There was a time when there was a genuine interest in trying to get more people into buses. They improved services, introduced bus day concepts, went out of their way to understand the main routes and got more commuters. They were the first to introduce Volvo AC buses along IT corridors and were the pride of Bangaloreans. This brought them profits – nothing else. Auto drivers started struggling because of this. Somewhere down the line, they stopped behaving like a public transport company and started looking at profits and realized that there were shortcuts that could be taken. BMTC has reached a stage where it is now a profit-making monopoly running a transport service. It is time some competition is introduced by allowing private bodies into the field of public transport inside the city.

Along with some healthy competition, it will also ensure that such life and economy crippling strikes will not occur. Considering that employees will also have other options, attrition will also keep wages and benefits competitive. Areas will get the coverage they need better as competitors can vie for spots.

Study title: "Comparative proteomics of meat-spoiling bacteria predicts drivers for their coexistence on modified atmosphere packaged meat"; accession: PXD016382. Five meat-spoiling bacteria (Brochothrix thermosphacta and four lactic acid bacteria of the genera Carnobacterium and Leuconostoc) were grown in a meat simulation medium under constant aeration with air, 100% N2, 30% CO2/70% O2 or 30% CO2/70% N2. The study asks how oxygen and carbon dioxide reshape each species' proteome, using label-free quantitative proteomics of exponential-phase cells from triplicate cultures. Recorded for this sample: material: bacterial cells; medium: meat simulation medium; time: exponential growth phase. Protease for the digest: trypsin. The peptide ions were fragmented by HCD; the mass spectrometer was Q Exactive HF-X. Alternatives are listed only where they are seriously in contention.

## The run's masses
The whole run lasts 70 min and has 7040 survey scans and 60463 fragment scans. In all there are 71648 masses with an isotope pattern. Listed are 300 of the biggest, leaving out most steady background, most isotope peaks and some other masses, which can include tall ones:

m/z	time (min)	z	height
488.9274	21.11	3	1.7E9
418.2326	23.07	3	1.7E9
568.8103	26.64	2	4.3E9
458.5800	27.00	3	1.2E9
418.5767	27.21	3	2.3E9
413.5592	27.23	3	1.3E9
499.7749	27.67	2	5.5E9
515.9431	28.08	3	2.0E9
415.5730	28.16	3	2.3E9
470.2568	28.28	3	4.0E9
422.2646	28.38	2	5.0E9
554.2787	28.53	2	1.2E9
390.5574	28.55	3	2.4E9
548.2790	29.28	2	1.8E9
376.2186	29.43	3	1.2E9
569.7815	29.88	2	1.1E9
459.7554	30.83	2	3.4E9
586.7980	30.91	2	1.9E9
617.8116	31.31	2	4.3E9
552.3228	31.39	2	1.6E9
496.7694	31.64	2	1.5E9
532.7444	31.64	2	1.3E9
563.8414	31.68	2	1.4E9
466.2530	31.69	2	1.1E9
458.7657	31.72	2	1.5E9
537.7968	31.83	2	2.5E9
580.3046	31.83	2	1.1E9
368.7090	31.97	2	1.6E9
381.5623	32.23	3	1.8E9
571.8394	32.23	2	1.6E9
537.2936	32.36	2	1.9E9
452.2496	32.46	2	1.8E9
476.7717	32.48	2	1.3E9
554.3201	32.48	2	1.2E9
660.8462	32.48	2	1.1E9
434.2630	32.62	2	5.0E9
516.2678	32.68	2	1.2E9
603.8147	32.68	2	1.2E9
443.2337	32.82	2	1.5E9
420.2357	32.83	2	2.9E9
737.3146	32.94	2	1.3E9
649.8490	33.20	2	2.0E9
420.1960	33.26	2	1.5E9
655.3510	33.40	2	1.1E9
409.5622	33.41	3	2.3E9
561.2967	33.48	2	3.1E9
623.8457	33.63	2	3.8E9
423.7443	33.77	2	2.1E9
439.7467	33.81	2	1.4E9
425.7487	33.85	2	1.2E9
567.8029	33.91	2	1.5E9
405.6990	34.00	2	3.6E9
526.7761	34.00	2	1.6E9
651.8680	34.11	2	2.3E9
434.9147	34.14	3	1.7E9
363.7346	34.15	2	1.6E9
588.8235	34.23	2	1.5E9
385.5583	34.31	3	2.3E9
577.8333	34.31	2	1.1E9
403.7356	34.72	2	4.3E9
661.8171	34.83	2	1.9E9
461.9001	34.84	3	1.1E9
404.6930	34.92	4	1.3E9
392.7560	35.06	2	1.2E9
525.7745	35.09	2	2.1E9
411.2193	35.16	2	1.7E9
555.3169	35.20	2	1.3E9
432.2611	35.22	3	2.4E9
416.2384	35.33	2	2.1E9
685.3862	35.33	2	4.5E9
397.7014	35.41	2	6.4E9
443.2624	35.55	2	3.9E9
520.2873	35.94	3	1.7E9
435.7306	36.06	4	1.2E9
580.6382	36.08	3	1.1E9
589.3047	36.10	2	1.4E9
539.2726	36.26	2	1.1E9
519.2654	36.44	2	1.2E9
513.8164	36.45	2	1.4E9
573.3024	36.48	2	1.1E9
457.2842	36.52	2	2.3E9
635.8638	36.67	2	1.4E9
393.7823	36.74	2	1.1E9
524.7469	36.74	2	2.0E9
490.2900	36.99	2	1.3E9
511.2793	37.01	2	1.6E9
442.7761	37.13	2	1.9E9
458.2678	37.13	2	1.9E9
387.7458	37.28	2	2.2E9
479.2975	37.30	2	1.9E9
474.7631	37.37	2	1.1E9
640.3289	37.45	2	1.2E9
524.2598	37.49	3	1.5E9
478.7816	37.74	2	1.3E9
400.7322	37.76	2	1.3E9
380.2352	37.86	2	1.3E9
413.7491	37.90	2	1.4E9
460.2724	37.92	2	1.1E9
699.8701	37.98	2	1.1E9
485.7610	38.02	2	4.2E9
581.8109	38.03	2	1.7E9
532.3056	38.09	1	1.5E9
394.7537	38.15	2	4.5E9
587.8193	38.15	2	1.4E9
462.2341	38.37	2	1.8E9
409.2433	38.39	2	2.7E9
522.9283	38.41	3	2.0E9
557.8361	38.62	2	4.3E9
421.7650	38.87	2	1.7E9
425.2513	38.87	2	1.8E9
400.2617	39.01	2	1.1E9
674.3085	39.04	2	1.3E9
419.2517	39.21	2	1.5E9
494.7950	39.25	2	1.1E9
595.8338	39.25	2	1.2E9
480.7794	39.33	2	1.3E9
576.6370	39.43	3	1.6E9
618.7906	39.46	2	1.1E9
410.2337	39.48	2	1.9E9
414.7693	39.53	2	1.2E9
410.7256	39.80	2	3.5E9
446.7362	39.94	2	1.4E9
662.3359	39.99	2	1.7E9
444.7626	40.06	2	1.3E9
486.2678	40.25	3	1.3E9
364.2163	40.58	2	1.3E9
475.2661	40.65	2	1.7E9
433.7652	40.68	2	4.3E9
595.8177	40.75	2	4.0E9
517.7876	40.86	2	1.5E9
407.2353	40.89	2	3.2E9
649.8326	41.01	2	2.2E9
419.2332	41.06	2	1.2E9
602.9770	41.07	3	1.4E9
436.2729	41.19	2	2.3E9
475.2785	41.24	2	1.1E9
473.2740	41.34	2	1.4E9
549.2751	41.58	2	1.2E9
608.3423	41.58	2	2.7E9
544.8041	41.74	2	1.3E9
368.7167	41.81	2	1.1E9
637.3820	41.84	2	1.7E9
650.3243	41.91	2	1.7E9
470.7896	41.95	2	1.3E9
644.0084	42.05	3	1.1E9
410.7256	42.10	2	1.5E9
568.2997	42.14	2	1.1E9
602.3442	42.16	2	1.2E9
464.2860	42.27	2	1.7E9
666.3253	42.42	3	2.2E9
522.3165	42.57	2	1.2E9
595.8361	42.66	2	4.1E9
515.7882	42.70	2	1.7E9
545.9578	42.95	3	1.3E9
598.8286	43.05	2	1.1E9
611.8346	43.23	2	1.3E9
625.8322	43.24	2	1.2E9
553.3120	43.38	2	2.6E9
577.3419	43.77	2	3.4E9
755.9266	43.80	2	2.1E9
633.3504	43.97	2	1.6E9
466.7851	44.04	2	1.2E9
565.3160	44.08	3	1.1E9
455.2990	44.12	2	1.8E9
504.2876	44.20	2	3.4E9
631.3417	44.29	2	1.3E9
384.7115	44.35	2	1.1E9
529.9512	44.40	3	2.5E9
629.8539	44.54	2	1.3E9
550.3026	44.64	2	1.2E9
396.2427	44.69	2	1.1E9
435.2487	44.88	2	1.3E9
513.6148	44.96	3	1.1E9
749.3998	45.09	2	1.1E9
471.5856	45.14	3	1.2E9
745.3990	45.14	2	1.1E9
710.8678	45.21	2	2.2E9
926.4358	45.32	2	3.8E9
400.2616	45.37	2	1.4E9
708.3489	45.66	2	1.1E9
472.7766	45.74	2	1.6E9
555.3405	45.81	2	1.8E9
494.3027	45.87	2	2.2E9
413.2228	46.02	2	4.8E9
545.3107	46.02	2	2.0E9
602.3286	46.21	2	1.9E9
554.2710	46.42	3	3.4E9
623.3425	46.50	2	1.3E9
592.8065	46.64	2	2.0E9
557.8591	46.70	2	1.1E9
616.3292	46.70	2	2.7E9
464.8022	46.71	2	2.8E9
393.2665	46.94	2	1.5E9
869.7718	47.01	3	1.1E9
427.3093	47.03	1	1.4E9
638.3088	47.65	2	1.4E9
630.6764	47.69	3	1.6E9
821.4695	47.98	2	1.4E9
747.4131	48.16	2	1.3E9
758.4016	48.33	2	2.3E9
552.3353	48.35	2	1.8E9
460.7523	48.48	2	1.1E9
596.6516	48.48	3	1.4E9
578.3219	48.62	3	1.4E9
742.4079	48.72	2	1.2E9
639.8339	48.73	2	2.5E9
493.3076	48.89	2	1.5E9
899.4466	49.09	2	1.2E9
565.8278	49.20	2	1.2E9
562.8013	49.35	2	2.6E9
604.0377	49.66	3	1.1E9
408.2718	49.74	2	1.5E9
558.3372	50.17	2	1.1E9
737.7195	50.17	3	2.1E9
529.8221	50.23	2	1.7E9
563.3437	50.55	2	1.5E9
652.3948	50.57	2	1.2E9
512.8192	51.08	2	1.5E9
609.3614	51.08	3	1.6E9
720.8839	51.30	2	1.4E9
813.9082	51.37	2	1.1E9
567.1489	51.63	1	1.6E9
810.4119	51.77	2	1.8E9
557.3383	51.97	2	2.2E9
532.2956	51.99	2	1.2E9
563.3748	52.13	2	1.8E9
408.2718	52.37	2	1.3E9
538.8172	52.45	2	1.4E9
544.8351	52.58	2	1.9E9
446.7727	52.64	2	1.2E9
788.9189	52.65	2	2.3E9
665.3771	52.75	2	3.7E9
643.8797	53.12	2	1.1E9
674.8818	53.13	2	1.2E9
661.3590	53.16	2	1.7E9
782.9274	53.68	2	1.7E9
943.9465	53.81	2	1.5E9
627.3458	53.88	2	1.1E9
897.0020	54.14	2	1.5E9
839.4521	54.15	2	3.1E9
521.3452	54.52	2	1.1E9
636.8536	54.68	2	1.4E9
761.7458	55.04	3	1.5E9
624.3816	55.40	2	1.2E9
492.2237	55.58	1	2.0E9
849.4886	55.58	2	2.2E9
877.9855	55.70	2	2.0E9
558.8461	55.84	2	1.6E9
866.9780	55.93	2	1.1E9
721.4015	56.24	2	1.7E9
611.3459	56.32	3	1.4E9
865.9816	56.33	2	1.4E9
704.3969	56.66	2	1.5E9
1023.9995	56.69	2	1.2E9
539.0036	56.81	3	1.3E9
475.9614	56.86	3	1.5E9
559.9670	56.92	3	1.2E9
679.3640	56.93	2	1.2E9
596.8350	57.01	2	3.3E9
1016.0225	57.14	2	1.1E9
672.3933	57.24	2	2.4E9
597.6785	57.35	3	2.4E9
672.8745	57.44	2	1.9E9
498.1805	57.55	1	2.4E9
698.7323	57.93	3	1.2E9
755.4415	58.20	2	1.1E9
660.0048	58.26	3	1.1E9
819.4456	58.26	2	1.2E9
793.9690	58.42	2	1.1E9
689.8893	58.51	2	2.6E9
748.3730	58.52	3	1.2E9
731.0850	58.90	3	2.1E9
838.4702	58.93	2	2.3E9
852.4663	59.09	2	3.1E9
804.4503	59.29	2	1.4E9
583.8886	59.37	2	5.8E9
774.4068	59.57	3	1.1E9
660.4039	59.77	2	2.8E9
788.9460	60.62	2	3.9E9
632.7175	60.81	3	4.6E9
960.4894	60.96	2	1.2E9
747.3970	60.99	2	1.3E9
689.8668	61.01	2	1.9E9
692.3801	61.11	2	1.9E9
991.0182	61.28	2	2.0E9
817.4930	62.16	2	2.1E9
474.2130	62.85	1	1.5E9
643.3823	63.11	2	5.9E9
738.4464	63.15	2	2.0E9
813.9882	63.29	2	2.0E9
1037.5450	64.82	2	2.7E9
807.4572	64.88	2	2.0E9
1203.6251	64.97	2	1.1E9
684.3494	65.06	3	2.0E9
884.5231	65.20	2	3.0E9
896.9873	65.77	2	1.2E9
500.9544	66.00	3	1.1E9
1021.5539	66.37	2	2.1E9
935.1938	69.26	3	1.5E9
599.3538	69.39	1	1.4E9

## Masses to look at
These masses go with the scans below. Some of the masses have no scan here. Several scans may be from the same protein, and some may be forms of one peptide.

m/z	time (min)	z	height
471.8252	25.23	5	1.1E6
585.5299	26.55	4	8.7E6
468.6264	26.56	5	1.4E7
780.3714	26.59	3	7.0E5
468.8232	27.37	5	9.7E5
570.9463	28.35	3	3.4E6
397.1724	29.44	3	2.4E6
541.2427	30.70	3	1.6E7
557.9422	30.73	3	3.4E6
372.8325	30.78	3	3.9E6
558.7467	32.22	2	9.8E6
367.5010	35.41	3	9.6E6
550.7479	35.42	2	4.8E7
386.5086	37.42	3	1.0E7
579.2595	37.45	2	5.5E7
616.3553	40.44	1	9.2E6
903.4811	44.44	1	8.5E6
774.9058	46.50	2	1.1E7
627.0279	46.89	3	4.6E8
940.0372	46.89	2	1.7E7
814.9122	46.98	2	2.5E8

Update on the morning of 15th September 2012:
The BMTC strike has been called off overnight. The Govt has “given in” and “agreed to look into their demands”. But then, there are other sites which say that ESMA was threatened. So again, it landed somewhere midway. Those demands that the union knew will get accepted easily, apparently did. For the bigger ones, the Govt agreed to “form a committee” to look into it. Go figure.